ENGLEWOOD, Colo. — Shane Ray has had more than his fair share of mentors. In just two NFL seasons, Ray has already played alongside two of football’s all-time great pass rushers.
Von Miller, the sometimes goofy but always dominant outside linebacker who led the team to a Super Bowl 50 championship in Ray’s rookie season has taken the fellow former first round draft pick under his wing. Being around Miller, Ray says, has given him inspiration throughout his still young career.
“I always say that Von’s leadership kind of goes, not unnoticed, but a lot of people just don’t really talk about it—the things that he does,” Ray said. “I can say that his critiquing of me and (OLB Shaquil) Shaq (Barrett) and coaching us—DeMarcus was also a mentor—Von was like that tough big brother….I could say my eating habits and my wanting to get a chef and get my body to a certain body fat percentage and all those things came from Von. He did it on a whole different level—245-250 pounds with seven percent body fat who can bend like no other. I started trying to figure things out like, ‘Hey Von, how do I get my ankles more flexible? How do I do this?’ He’s always trying to help guys.”
With the retirement of veteran linebacker DeMarcus Ware earlier this offseason, Miller’s role as a leader in the locker room is more important now than at any other point in his career. Where Miller has been the Luke Skywalker in the Broncos in the last few years, Ware was their Jedi master—an ever present leader in the locker room, even when he wasn’t producing on the field. Ray saw that firsthand.
“DeMarcus’ leadership goes such a long way. Everything that he’s taught me the past couple years—all of the opportunities I had to learn stuff from him and see things from a first-ballot Hall of Famer’s perspective is a huge blessing. Not a lot of guys get to come into the league and have guys like that that are also willing to teach like DeMarcus. It’s very bitter sweet for me. His presence in the locker room as a mentor and as a big brother is hard to replace. At the same time, this is how business goes. This is how life goes. It’s time for me to step p and handle my business and take everything that he taught me and apply it to the field.”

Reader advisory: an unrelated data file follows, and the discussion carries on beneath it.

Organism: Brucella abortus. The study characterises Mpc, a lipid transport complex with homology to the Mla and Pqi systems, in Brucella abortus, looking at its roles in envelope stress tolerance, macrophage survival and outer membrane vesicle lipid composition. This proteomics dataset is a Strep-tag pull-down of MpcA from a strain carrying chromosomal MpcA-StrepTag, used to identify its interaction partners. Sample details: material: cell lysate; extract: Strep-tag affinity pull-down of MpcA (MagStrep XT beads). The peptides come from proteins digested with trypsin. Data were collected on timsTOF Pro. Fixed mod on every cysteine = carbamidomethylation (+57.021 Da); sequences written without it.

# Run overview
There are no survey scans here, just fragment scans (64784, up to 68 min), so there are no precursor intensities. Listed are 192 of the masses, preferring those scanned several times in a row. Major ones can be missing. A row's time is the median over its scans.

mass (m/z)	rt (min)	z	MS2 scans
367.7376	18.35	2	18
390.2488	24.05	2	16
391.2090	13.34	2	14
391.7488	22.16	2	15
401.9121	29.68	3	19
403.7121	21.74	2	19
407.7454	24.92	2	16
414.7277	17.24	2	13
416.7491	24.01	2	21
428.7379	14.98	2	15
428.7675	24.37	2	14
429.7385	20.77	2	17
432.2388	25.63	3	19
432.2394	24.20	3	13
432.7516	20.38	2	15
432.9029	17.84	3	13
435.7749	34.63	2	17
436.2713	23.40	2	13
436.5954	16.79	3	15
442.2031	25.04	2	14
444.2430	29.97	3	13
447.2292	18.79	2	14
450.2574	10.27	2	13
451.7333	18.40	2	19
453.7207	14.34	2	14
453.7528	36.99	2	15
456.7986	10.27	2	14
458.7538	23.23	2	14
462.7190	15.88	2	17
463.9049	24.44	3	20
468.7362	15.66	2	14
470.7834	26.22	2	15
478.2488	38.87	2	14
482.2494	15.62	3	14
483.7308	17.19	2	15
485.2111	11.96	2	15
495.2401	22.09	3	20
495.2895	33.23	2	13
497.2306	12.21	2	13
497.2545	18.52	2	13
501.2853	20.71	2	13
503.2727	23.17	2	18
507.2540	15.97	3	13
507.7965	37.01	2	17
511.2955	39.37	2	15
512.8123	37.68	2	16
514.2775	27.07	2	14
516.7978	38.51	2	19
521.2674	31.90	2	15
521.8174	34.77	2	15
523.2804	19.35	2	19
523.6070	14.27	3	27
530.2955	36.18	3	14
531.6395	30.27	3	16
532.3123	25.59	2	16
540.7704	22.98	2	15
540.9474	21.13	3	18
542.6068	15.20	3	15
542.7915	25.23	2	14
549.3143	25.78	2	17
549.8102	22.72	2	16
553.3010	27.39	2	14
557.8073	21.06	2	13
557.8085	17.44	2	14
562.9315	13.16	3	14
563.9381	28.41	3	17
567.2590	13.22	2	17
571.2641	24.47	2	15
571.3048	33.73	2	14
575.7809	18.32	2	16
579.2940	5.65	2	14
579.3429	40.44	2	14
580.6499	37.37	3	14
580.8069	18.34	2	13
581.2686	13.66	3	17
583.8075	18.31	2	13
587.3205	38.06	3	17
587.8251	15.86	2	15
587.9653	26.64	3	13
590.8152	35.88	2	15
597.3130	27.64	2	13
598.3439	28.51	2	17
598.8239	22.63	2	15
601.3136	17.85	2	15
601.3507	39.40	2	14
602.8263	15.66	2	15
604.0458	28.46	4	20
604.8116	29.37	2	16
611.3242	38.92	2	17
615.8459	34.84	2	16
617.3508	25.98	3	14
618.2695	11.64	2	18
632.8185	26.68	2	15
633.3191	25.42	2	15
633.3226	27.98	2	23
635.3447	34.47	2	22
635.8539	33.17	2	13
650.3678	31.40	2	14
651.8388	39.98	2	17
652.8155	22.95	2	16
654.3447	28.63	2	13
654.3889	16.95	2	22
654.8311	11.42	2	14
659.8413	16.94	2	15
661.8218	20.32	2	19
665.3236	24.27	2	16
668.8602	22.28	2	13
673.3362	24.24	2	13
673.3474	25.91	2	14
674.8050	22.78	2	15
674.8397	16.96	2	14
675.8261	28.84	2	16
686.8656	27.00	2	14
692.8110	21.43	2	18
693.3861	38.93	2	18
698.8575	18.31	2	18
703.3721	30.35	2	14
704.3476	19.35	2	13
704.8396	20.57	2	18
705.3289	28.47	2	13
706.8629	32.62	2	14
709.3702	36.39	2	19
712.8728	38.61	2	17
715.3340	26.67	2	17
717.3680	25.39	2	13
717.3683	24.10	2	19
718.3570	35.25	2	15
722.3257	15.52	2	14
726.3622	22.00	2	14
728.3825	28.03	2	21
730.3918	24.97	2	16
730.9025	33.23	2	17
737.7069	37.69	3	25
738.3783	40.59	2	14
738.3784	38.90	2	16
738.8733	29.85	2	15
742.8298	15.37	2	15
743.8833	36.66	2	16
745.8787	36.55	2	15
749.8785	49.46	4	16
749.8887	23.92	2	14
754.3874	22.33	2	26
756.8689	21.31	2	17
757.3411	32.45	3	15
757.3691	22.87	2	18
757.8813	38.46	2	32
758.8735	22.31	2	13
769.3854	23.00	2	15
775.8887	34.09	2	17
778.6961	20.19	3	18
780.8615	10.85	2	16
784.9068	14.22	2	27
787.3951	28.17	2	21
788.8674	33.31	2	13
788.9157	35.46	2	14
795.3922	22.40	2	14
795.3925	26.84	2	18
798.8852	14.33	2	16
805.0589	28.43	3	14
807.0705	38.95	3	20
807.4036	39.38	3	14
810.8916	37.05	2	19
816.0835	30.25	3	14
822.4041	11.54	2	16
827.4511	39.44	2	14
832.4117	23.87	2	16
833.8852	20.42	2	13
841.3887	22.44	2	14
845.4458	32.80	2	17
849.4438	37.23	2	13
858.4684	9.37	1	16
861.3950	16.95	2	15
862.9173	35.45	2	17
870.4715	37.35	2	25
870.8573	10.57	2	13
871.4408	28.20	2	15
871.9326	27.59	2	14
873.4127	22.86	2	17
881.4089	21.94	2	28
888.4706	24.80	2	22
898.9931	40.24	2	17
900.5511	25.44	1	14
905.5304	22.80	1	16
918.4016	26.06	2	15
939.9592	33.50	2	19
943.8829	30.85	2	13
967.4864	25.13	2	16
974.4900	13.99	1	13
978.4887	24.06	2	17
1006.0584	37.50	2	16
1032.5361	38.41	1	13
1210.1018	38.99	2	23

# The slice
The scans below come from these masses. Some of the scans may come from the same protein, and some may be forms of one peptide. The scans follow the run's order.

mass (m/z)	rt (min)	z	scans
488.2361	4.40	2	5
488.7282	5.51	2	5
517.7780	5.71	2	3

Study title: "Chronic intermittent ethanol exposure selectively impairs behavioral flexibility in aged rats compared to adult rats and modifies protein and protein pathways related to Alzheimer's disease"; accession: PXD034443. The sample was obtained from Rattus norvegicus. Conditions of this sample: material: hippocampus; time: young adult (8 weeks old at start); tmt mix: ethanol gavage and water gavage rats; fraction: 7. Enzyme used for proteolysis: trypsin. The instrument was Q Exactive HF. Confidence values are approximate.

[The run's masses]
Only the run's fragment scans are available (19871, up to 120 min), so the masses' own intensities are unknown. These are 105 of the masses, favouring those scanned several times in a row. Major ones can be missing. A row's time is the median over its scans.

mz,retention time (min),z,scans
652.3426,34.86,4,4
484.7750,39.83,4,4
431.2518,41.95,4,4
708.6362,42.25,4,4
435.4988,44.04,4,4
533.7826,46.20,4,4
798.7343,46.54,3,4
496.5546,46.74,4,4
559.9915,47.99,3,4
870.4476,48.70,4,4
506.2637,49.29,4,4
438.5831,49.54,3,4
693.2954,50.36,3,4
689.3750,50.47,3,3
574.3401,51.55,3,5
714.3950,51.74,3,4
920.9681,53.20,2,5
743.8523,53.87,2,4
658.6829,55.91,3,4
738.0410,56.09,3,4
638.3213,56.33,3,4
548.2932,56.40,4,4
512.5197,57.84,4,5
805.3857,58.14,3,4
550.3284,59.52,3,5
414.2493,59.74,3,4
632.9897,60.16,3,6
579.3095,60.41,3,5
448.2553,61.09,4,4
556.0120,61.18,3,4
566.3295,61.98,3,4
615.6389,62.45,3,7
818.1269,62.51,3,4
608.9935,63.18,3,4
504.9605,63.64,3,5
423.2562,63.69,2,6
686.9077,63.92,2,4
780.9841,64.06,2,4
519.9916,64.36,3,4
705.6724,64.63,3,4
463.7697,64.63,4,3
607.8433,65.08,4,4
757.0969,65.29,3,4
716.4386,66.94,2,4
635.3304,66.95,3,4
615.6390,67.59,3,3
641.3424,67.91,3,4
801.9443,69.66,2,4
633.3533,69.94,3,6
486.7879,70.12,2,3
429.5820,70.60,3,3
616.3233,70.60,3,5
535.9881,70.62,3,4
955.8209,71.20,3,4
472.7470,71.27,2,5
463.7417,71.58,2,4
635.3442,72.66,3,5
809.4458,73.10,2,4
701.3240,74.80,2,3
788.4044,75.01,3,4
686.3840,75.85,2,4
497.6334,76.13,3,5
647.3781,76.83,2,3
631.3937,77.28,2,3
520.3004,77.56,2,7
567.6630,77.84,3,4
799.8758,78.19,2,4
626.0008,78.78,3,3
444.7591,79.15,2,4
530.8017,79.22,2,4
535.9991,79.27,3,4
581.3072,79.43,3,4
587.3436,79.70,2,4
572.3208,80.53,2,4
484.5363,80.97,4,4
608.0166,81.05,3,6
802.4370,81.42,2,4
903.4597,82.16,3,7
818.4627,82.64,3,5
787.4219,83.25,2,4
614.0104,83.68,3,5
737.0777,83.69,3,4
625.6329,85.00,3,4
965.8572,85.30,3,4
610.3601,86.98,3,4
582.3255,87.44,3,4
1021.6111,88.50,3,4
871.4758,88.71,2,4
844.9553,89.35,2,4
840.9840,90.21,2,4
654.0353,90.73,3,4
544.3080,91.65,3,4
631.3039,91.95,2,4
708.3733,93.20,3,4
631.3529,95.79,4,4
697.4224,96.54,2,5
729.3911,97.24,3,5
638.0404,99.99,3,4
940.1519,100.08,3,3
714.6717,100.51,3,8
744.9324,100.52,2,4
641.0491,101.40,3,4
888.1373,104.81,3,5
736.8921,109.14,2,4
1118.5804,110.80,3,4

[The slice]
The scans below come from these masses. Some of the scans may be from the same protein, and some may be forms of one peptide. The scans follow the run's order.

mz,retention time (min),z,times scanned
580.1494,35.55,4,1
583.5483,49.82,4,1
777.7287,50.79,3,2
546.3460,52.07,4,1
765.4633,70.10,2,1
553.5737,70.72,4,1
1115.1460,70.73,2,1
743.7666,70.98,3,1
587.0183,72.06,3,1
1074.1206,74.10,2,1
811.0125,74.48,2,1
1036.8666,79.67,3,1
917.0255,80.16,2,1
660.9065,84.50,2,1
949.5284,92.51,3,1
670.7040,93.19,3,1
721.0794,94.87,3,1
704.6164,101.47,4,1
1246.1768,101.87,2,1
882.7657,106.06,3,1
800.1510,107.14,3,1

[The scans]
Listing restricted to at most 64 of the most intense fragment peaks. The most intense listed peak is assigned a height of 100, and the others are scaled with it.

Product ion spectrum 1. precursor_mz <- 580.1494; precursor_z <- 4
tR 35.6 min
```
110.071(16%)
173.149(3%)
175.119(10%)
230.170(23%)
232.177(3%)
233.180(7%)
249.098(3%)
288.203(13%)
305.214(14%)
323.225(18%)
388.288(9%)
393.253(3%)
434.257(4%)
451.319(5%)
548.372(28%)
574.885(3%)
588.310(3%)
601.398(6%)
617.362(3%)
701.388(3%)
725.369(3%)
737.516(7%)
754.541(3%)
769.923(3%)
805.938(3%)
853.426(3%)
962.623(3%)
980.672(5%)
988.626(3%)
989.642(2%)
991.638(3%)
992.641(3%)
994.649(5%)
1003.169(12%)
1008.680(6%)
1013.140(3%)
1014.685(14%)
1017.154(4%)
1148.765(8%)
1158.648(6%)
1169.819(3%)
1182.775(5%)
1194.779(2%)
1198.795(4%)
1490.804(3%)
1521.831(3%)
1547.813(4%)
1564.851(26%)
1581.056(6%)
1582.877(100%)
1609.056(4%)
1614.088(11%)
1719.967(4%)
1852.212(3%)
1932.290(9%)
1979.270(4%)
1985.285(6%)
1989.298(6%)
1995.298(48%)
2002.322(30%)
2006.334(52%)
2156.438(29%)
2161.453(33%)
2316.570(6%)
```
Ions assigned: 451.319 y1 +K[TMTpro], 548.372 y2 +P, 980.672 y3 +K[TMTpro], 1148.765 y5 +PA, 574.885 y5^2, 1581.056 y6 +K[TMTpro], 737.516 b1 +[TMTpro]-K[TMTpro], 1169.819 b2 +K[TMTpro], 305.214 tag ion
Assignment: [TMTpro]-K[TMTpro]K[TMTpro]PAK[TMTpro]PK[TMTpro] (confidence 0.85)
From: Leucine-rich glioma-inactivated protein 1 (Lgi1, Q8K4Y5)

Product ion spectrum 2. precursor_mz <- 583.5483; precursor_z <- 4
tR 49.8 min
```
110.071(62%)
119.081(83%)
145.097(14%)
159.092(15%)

Replacing him will be more than a one man job. Miller, on top of his role as the best player on the team, will be asked to step into an increased leadership role as well. Ray, meanwhile, will be asked to step up on the field and replace the actual statistical production Ware leaves behind.
As a Bronco, Ware recorded 21.5 sacks over three seasons. That averages out to a little over seven sacks per year. That’s certainly a high standard. However, Ray said his goals are even higher. In a press conference Wednesday, the Mizzou alum said he’s planning to more than double Ware’s production in his first full season as a starter.
“Nobody can honestly stop me from getting one sack a game,” Ray said confidently. “I look at that in the NFL and honestly I feel the same way. Nobody can block me for a whole game. One sack a game for me is equivalent to 16 games—that’s 16 sacks. That could lead the league, not to mention playoffs or any of that stuff. That’s how I break stuff down for me and that’s what I’m going to do.”
Only time will tell whether Ray is able to live up to his own sky-high expectations. However, it’s clear that, entering his third NFL season, Shane Ray has evolved into a confident and dynamic defensive threat.